Gina Baksa gets down and dirty with the Mercedes-Benz SUV G Classes
Fog. Never a driver’s friend, yet its stealthy presence gave an enigmatic quality to the mud and drizzle last month at Millbrook Testing Ground in Bedfordshire. This is where elite army vehicles go through their paces and car manufacturers test their new models (fully clothed for secrecy). Vehicles, tyres, engines and fuels of the future are all put through their paces here. It’s a diagnostic geek’s heaven – and very secret squirrel. On arrival at the main gate, the lens on my camera is duly covered by a sticker. Official snappers only.
I’m here to test Mercedes’s stable of luxury SUVs: the G, GLE and GLS classes on Millbrook’s renowned off-road course. Having driven these cars on motorways and A-roads, I’m keen to test them on more challenging surfaces.
Set in 100 acres of hilly Bedfordshire countryside, the Millbrook off-road tracks provide?a mindboggling range of terrains for every type of vehicle, from soft-roaders to full high-mobility military-specification vehicles. But the humps and sand hills were to come. First, breakfast, and special mention here to Orin and the team for the fab bacon baps.
Thus fortified, I made my way to the G-350 d parked outside and joined my instructor in the comfortable cabin (love the heated seats). He could sense my excitement: “You’re going to have a lot of fun.” Oh yes.
We’re in manual to start – there’s the choice of an automatic drive too. The gear paddles behind the wheel moving as I steer, it’s hard to keep track of them initially. We set off at a sedate pace, my thumbs resting on the top. “You don’t want to lose them,” warns my instructor, pointing out the Alpine road track where the famous roll scene from Casino Royale was filmed. Top speed in the G 350 d is 119mph – but steady and slow is the name of the game in off-roading.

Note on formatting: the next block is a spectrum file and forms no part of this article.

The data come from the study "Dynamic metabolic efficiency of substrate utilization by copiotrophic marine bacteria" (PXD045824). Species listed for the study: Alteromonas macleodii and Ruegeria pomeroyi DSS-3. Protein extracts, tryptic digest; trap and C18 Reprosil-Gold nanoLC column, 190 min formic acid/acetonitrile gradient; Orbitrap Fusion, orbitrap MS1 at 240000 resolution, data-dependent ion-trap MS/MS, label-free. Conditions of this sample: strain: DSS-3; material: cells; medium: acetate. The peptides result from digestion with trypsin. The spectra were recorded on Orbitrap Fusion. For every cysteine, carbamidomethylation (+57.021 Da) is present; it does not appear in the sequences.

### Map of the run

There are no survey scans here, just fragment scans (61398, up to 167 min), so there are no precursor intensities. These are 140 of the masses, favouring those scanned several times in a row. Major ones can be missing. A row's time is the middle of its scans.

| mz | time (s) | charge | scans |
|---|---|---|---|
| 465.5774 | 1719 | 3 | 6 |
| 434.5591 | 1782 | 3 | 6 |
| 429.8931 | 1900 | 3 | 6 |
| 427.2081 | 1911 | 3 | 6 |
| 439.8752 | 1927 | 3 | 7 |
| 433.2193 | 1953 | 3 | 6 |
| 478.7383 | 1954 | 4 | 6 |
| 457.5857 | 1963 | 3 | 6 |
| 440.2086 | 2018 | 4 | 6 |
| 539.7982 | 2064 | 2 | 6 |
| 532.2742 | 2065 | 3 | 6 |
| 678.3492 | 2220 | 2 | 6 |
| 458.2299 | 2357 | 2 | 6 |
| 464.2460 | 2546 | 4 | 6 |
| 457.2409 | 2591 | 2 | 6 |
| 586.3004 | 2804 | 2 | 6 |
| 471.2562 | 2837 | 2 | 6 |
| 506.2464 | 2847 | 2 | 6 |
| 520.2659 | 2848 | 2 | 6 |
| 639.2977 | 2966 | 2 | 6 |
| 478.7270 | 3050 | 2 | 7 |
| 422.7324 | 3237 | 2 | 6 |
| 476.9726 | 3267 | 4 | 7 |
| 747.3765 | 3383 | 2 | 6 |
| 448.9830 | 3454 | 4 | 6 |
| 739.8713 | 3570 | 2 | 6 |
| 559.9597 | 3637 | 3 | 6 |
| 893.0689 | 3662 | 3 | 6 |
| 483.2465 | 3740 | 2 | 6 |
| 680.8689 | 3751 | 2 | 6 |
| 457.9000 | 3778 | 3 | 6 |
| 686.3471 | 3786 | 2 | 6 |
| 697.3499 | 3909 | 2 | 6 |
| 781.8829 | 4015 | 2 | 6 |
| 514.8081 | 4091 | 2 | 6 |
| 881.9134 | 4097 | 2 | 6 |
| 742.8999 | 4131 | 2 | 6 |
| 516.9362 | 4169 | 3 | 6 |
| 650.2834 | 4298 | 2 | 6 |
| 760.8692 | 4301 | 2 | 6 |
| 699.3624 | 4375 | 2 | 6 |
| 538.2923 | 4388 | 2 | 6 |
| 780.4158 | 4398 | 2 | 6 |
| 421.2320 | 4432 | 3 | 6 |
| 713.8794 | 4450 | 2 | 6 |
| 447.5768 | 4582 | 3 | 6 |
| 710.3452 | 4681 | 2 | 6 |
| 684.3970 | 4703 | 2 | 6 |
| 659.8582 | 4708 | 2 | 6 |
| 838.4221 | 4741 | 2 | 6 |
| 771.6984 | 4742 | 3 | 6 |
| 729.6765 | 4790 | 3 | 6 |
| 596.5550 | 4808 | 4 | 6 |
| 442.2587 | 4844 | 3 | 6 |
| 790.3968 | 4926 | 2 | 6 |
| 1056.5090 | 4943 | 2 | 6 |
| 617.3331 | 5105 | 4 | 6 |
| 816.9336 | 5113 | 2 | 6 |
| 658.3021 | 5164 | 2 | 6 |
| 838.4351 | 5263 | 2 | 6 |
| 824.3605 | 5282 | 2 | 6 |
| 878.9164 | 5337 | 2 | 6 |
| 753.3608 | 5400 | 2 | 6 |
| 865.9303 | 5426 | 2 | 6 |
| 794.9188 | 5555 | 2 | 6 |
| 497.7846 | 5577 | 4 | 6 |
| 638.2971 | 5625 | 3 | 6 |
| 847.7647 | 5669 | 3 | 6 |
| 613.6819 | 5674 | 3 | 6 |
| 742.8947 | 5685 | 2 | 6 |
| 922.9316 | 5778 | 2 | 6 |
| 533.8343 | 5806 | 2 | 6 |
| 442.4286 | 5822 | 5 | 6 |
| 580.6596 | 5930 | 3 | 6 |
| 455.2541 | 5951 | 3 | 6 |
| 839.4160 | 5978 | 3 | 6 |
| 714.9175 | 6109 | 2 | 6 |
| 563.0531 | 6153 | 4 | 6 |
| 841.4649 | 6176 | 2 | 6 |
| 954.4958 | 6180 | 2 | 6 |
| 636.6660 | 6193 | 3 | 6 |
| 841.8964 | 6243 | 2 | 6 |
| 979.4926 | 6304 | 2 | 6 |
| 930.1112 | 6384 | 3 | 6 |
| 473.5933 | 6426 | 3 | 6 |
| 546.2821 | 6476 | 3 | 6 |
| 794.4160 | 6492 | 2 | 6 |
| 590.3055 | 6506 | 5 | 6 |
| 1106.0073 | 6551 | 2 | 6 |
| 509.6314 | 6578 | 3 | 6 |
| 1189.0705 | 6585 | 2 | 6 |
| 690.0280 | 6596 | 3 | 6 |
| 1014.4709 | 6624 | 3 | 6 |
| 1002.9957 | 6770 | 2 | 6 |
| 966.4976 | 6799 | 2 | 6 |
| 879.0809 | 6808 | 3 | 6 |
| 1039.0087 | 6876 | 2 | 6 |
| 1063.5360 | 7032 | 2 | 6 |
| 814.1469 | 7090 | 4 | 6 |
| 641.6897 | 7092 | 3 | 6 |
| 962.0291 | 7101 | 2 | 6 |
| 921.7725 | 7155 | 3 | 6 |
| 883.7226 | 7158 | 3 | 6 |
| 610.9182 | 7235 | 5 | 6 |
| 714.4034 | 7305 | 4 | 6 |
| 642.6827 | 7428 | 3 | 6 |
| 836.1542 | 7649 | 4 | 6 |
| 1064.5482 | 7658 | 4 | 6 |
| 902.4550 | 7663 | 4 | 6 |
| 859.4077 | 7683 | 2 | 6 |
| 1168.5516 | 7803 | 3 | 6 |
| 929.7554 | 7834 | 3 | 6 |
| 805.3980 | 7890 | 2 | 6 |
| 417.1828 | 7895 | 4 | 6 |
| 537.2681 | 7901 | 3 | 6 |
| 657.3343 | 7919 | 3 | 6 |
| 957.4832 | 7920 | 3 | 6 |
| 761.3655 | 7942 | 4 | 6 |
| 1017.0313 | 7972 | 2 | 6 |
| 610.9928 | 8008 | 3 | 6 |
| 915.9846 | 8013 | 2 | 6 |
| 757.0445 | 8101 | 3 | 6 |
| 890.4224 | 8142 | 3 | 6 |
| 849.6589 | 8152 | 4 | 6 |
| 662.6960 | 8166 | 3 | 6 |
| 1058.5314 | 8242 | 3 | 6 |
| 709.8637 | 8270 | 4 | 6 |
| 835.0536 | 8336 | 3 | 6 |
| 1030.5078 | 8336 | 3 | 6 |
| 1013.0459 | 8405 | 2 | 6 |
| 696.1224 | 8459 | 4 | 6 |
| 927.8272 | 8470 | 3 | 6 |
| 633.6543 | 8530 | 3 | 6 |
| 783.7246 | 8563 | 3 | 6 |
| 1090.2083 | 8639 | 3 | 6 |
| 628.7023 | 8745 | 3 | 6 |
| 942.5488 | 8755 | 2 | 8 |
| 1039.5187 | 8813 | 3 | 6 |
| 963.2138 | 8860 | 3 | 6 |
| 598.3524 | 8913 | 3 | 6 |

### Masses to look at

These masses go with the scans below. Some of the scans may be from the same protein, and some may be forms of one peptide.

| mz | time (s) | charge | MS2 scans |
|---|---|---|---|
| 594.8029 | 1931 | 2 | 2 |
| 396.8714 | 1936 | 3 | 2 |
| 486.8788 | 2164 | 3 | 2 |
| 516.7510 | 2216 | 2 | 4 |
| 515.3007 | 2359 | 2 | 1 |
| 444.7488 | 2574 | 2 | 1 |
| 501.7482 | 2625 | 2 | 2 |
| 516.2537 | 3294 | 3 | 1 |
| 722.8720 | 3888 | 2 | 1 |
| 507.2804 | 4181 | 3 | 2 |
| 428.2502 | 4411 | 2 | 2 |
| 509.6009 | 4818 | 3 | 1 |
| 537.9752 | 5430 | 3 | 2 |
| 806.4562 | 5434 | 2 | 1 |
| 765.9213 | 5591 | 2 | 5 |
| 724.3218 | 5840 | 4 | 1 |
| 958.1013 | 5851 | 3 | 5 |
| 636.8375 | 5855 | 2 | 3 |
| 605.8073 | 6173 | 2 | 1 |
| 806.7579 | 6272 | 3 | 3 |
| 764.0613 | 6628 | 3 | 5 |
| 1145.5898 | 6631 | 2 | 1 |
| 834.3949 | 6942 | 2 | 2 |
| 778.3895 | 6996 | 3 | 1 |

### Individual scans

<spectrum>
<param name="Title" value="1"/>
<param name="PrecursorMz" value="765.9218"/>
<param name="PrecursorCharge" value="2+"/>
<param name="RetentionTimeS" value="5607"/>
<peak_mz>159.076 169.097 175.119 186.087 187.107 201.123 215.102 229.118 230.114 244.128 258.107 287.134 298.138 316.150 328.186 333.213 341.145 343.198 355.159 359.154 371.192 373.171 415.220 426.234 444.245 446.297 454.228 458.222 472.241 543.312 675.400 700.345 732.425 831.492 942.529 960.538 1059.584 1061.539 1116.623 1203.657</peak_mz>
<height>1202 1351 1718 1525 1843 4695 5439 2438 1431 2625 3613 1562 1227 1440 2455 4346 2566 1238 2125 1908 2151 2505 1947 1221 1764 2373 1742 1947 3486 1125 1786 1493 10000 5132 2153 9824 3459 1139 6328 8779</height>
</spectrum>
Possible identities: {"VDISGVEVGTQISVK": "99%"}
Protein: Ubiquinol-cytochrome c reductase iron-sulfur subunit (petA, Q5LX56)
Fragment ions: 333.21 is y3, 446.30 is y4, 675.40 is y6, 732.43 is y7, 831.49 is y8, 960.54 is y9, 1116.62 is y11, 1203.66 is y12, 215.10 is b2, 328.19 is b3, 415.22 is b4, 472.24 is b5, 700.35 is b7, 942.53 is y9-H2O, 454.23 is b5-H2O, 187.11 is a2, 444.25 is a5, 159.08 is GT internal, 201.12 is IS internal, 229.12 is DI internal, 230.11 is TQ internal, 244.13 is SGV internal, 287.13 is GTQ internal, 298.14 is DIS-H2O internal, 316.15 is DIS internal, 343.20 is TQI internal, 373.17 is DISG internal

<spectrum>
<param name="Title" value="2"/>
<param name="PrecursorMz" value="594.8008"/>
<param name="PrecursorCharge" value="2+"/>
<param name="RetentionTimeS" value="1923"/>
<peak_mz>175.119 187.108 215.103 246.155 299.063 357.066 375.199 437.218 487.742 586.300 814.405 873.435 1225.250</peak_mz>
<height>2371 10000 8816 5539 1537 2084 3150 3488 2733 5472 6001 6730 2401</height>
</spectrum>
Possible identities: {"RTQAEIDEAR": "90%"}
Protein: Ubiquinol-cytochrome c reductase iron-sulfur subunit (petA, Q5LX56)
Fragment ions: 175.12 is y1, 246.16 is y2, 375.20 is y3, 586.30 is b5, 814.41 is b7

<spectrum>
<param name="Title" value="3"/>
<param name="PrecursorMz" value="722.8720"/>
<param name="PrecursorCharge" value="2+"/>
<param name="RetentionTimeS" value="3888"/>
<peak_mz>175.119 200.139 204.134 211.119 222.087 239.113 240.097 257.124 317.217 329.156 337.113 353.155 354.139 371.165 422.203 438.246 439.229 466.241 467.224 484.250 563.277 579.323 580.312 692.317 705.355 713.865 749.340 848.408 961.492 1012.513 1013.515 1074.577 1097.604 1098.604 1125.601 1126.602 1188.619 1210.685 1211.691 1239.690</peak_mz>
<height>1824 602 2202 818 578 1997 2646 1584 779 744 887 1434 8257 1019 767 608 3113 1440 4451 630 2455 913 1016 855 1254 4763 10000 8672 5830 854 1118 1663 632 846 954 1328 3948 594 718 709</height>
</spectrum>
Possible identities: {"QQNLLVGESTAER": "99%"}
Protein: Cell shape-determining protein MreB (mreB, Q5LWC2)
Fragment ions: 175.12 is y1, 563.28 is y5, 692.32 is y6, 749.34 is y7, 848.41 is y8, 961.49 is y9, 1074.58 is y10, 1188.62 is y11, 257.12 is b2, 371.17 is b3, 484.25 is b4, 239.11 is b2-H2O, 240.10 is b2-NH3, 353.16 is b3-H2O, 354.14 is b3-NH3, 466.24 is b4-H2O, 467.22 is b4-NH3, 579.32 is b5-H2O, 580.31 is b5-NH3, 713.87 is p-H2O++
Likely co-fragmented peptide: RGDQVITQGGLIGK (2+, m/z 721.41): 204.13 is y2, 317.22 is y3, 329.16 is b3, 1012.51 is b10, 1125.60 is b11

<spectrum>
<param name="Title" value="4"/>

No wonder the G-Class is a legend, it’s a beautiful drive. In addition to the choice of lively gorgeous colours (mine is a pearlescent blue) this SUV is an adventurer’s dream – even if those adventures begin and end at the school run. On the technical side, one of its standout qualities is its permanent four-wheel drive system that distributes torque through three differential locks – front, centre and rear. Each of these can be engaged independently to maximise traction.
This was particularly helpful when driving across the sinusoidal’s (not a nose complaint) but a series of offset humps designed to induce ‘maximum axle articulation’. Carefully negotiating the route, we traverse mortar holes, log runs and a lean-to 25-degree curved traverse. Luckily the G has a 28-degree maximum tilt angle, so I know I’m safe. A little discombobulating but fun!
The G can also climb at 45-degree slope with ease, but due to the rain on the concrete hill (itself 45 degrees) was out of bounds. Instead, we made our way up and down sandy tracks and sand hills, which the G blasted through with ease, thanks to its 4-wheel Electronic Traction System. If one of the tyres loses traction the system automatically applies the brakes to that wheel. This ensures power is still fed to the ground, even if only one wheel has grip. What you might call genius engineering.